In recent years our ability to bring in people of great artistic merit and keen passion for what we do has become vital. I would be remiss not to mention Abe Bastoli, the man behind every promotional shoot Mon Sans has ever done, and in recent years a co-producer and sponsor for our company. His presence added a new professional ark for the company and his experience and friendship to the company has been vital and invaluable in recent years. There are other key people that have been with the company from the start like Douglas Walker, our mainstay sound and technical expert. Doug’s involvement is a comforting thought especially when dealing with other technician’s out there; even if he does love playing sound effects in rehearsal’s when he shouldn’t. The many people we have acquired for behind the scenes work really shows this beating heart of theatre making. From incredible set designers, John Murell (Hiding Jekyll); strong-willed stage managers, Elaine Tou (Monroe); inspired graphic designers, Agaki Boutista (Dog Sees God), Bethany Monsted (Not A Word) and William Rudlin (Passing Time); resourceful effects designers, Lachlan Monsted (Dog Sees God) and unique musical minds such as Jack Miller (Passing Time).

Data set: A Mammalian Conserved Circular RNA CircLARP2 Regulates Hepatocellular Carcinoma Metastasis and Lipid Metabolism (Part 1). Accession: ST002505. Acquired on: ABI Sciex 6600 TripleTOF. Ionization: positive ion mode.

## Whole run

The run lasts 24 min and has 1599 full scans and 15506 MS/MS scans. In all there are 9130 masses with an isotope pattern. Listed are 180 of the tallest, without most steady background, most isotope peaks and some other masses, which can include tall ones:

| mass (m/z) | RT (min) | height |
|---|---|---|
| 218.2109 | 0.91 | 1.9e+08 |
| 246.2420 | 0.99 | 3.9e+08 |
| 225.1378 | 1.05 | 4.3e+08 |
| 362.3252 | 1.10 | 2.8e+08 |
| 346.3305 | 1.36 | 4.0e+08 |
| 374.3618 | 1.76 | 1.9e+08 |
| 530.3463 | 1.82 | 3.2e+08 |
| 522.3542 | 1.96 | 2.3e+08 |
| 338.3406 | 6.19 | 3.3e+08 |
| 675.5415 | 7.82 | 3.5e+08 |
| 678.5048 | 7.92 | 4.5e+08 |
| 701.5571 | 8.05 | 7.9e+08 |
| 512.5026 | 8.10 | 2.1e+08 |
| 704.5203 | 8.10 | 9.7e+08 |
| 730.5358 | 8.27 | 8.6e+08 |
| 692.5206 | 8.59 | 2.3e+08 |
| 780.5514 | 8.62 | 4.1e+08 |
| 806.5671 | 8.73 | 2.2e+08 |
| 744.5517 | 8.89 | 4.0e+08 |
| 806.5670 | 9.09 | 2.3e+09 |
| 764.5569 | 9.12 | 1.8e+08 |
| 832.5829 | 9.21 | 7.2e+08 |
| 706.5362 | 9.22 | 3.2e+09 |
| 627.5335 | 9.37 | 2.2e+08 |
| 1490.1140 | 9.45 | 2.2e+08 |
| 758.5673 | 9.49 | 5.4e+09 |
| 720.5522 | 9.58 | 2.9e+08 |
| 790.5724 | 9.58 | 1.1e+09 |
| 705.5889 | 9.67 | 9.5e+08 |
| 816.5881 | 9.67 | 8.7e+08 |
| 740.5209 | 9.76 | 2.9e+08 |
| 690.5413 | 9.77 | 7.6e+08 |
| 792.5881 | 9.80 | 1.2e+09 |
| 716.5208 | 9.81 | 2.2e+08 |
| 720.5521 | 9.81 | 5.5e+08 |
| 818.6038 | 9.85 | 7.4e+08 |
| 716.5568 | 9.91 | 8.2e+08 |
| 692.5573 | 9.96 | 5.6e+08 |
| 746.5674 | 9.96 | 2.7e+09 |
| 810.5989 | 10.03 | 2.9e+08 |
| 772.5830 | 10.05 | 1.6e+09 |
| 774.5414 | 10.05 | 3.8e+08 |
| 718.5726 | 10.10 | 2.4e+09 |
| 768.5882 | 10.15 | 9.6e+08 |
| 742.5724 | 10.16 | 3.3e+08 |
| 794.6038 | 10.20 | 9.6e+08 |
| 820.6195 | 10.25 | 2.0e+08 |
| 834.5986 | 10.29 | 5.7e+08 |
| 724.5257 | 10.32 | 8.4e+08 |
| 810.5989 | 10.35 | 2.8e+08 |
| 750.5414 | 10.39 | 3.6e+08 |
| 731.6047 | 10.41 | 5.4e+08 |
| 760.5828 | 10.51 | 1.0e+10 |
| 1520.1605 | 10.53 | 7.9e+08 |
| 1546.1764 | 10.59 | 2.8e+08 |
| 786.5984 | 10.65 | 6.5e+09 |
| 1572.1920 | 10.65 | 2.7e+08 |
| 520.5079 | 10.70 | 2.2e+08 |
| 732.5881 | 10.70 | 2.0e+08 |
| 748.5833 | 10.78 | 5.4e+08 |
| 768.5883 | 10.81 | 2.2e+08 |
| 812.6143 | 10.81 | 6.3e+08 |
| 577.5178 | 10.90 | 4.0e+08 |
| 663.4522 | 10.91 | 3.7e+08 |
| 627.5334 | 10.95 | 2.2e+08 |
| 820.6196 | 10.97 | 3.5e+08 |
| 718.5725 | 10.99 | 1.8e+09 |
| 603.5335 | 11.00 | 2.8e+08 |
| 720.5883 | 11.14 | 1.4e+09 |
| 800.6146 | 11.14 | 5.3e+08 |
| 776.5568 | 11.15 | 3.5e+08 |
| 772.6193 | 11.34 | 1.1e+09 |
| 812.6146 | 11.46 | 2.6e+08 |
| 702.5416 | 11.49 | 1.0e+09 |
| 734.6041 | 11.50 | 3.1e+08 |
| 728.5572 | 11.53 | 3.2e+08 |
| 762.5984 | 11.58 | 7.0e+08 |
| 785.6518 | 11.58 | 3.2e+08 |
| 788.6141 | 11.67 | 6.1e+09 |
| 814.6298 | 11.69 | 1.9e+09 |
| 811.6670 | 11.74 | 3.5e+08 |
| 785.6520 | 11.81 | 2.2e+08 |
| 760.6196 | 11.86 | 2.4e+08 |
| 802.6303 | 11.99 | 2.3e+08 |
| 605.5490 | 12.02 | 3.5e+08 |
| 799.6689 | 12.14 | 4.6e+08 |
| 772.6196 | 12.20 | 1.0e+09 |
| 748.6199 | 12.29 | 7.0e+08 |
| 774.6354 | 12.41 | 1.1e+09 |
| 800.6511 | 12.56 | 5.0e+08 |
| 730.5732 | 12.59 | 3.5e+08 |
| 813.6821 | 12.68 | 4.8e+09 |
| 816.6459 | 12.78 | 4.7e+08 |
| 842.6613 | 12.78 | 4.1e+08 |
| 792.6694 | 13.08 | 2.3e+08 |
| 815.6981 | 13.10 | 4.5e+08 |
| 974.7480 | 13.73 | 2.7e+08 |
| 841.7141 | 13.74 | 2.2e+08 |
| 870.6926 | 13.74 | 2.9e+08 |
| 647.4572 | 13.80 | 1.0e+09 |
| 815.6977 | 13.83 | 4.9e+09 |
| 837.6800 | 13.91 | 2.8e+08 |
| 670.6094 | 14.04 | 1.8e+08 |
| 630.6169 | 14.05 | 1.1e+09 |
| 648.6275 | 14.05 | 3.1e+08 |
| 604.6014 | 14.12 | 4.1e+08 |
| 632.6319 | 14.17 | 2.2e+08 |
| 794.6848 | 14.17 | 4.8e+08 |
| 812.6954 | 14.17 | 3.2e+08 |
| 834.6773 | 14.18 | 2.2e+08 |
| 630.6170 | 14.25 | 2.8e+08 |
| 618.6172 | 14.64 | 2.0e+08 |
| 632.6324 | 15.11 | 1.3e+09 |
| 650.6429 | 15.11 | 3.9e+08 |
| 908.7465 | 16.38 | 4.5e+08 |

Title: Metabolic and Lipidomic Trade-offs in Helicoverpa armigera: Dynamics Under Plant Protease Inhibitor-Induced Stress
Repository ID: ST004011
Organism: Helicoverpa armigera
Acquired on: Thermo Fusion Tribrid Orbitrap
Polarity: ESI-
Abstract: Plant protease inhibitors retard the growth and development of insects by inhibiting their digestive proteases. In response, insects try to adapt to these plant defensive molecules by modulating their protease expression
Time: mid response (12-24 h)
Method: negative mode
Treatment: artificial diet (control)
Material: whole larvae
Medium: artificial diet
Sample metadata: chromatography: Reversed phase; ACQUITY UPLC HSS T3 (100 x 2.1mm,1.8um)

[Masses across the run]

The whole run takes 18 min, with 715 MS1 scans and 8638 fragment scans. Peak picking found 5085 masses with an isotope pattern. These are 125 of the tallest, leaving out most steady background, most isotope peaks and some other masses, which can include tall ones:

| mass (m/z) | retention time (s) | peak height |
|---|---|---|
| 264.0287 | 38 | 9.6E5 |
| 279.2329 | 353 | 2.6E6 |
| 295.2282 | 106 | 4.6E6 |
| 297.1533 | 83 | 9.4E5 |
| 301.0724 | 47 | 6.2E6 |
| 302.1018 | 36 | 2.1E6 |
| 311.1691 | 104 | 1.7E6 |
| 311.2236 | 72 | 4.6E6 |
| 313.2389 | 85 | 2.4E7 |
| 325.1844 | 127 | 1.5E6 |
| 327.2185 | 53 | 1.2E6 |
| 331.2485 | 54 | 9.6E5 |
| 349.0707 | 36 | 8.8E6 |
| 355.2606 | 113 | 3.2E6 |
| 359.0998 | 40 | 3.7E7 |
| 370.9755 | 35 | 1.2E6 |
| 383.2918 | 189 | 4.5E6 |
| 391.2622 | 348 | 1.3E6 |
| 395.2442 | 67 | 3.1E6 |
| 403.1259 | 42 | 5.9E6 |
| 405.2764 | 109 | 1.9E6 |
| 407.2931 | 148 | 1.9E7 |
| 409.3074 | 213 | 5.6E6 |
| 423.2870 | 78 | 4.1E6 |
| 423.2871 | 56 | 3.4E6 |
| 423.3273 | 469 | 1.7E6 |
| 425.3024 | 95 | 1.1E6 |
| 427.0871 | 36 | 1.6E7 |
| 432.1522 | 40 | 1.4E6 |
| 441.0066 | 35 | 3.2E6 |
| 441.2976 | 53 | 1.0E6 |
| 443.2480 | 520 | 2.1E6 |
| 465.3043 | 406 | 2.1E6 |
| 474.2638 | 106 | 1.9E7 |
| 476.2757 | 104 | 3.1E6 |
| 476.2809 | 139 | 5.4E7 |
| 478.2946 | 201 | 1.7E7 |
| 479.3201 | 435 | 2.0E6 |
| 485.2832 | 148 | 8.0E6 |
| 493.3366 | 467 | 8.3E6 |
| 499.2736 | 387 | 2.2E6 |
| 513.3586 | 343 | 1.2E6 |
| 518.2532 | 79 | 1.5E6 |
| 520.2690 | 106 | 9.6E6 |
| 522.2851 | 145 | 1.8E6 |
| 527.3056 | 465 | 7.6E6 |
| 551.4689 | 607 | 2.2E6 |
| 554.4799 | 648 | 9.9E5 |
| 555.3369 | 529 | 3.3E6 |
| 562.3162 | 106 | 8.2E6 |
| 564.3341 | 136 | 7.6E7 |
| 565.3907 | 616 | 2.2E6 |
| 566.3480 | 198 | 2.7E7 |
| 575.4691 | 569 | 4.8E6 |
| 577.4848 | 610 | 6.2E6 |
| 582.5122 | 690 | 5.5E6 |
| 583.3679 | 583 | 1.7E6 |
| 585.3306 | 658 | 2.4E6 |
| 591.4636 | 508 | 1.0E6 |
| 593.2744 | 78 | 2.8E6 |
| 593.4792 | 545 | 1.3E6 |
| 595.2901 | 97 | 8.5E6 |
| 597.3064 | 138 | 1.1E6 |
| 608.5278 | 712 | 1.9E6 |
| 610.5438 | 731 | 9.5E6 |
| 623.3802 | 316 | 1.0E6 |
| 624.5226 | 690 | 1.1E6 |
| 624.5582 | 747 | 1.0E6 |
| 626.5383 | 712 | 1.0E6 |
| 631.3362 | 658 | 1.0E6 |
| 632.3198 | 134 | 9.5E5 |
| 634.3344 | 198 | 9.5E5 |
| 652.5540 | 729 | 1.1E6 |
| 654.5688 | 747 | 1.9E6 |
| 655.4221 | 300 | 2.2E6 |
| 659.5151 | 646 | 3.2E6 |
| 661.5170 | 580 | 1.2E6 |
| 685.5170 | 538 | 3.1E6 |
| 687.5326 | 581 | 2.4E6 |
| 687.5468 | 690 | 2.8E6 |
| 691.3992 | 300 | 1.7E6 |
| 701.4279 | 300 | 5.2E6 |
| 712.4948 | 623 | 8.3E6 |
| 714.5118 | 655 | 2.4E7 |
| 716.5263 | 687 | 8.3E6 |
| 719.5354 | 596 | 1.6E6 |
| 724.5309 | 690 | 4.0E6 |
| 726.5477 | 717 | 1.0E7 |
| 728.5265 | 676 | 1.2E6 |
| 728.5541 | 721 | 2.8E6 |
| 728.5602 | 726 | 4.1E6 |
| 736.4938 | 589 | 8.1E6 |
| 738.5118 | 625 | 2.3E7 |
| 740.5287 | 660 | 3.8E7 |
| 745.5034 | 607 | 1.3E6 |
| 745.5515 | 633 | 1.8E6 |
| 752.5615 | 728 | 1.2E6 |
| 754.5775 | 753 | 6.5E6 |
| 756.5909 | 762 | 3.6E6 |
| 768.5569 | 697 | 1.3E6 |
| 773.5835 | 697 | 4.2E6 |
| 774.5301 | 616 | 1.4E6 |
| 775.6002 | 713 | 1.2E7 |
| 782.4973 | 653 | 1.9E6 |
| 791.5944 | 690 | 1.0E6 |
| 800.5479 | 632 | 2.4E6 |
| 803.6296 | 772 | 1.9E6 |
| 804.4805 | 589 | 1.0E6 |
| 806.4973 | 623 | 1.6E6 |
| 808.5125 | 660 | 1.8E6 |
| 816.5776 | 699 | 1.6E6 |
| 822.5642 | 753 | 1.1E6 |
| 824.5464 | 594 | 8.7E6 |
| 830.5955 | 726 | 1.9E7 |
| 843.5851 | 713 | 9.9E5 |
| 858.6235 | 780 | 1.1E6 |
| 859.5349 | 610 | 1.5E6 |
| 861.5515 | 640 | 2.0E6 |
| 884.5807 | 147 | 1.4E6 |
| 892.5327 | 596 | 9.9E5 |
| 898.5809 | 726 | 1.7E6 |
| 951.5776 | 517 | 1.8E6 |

Then there’s “Dog Sees God” where it all began. “Dog Sees God” was a great launch pad for Mon Sans, a genius, twisted drama comedy riffing on the classic Charlie Brown characters. It was a play that dared the audience and provided Mon Sans with a unique voice, a young voice that was willing to deal with dark themes and to provide insight. The cast was a risk, a bunch of actors from the performing arts high school Mel and I attended, with the exception that is, of Campbell Smith and Remi Slade - Caffarel who we auditioned. This cast remains the most important in my eyes because they were a proof of concept; could young actors get together and develop a deep meaningful performance that would invite other young people into the theatre? The answer, yes. So five years have passed. What have I learned?
1. Do what you know and can relate to. 2. Dare to ask questions of the audience others won’t. 3. Never underestimate the abilities of young actors wanting to give it a go. 4. Ignore reviews (especially if they’re bad). 5. Be bold enough to say, “Why not!”
And with that I bid you adieu.
Cheers, Liviu Monsted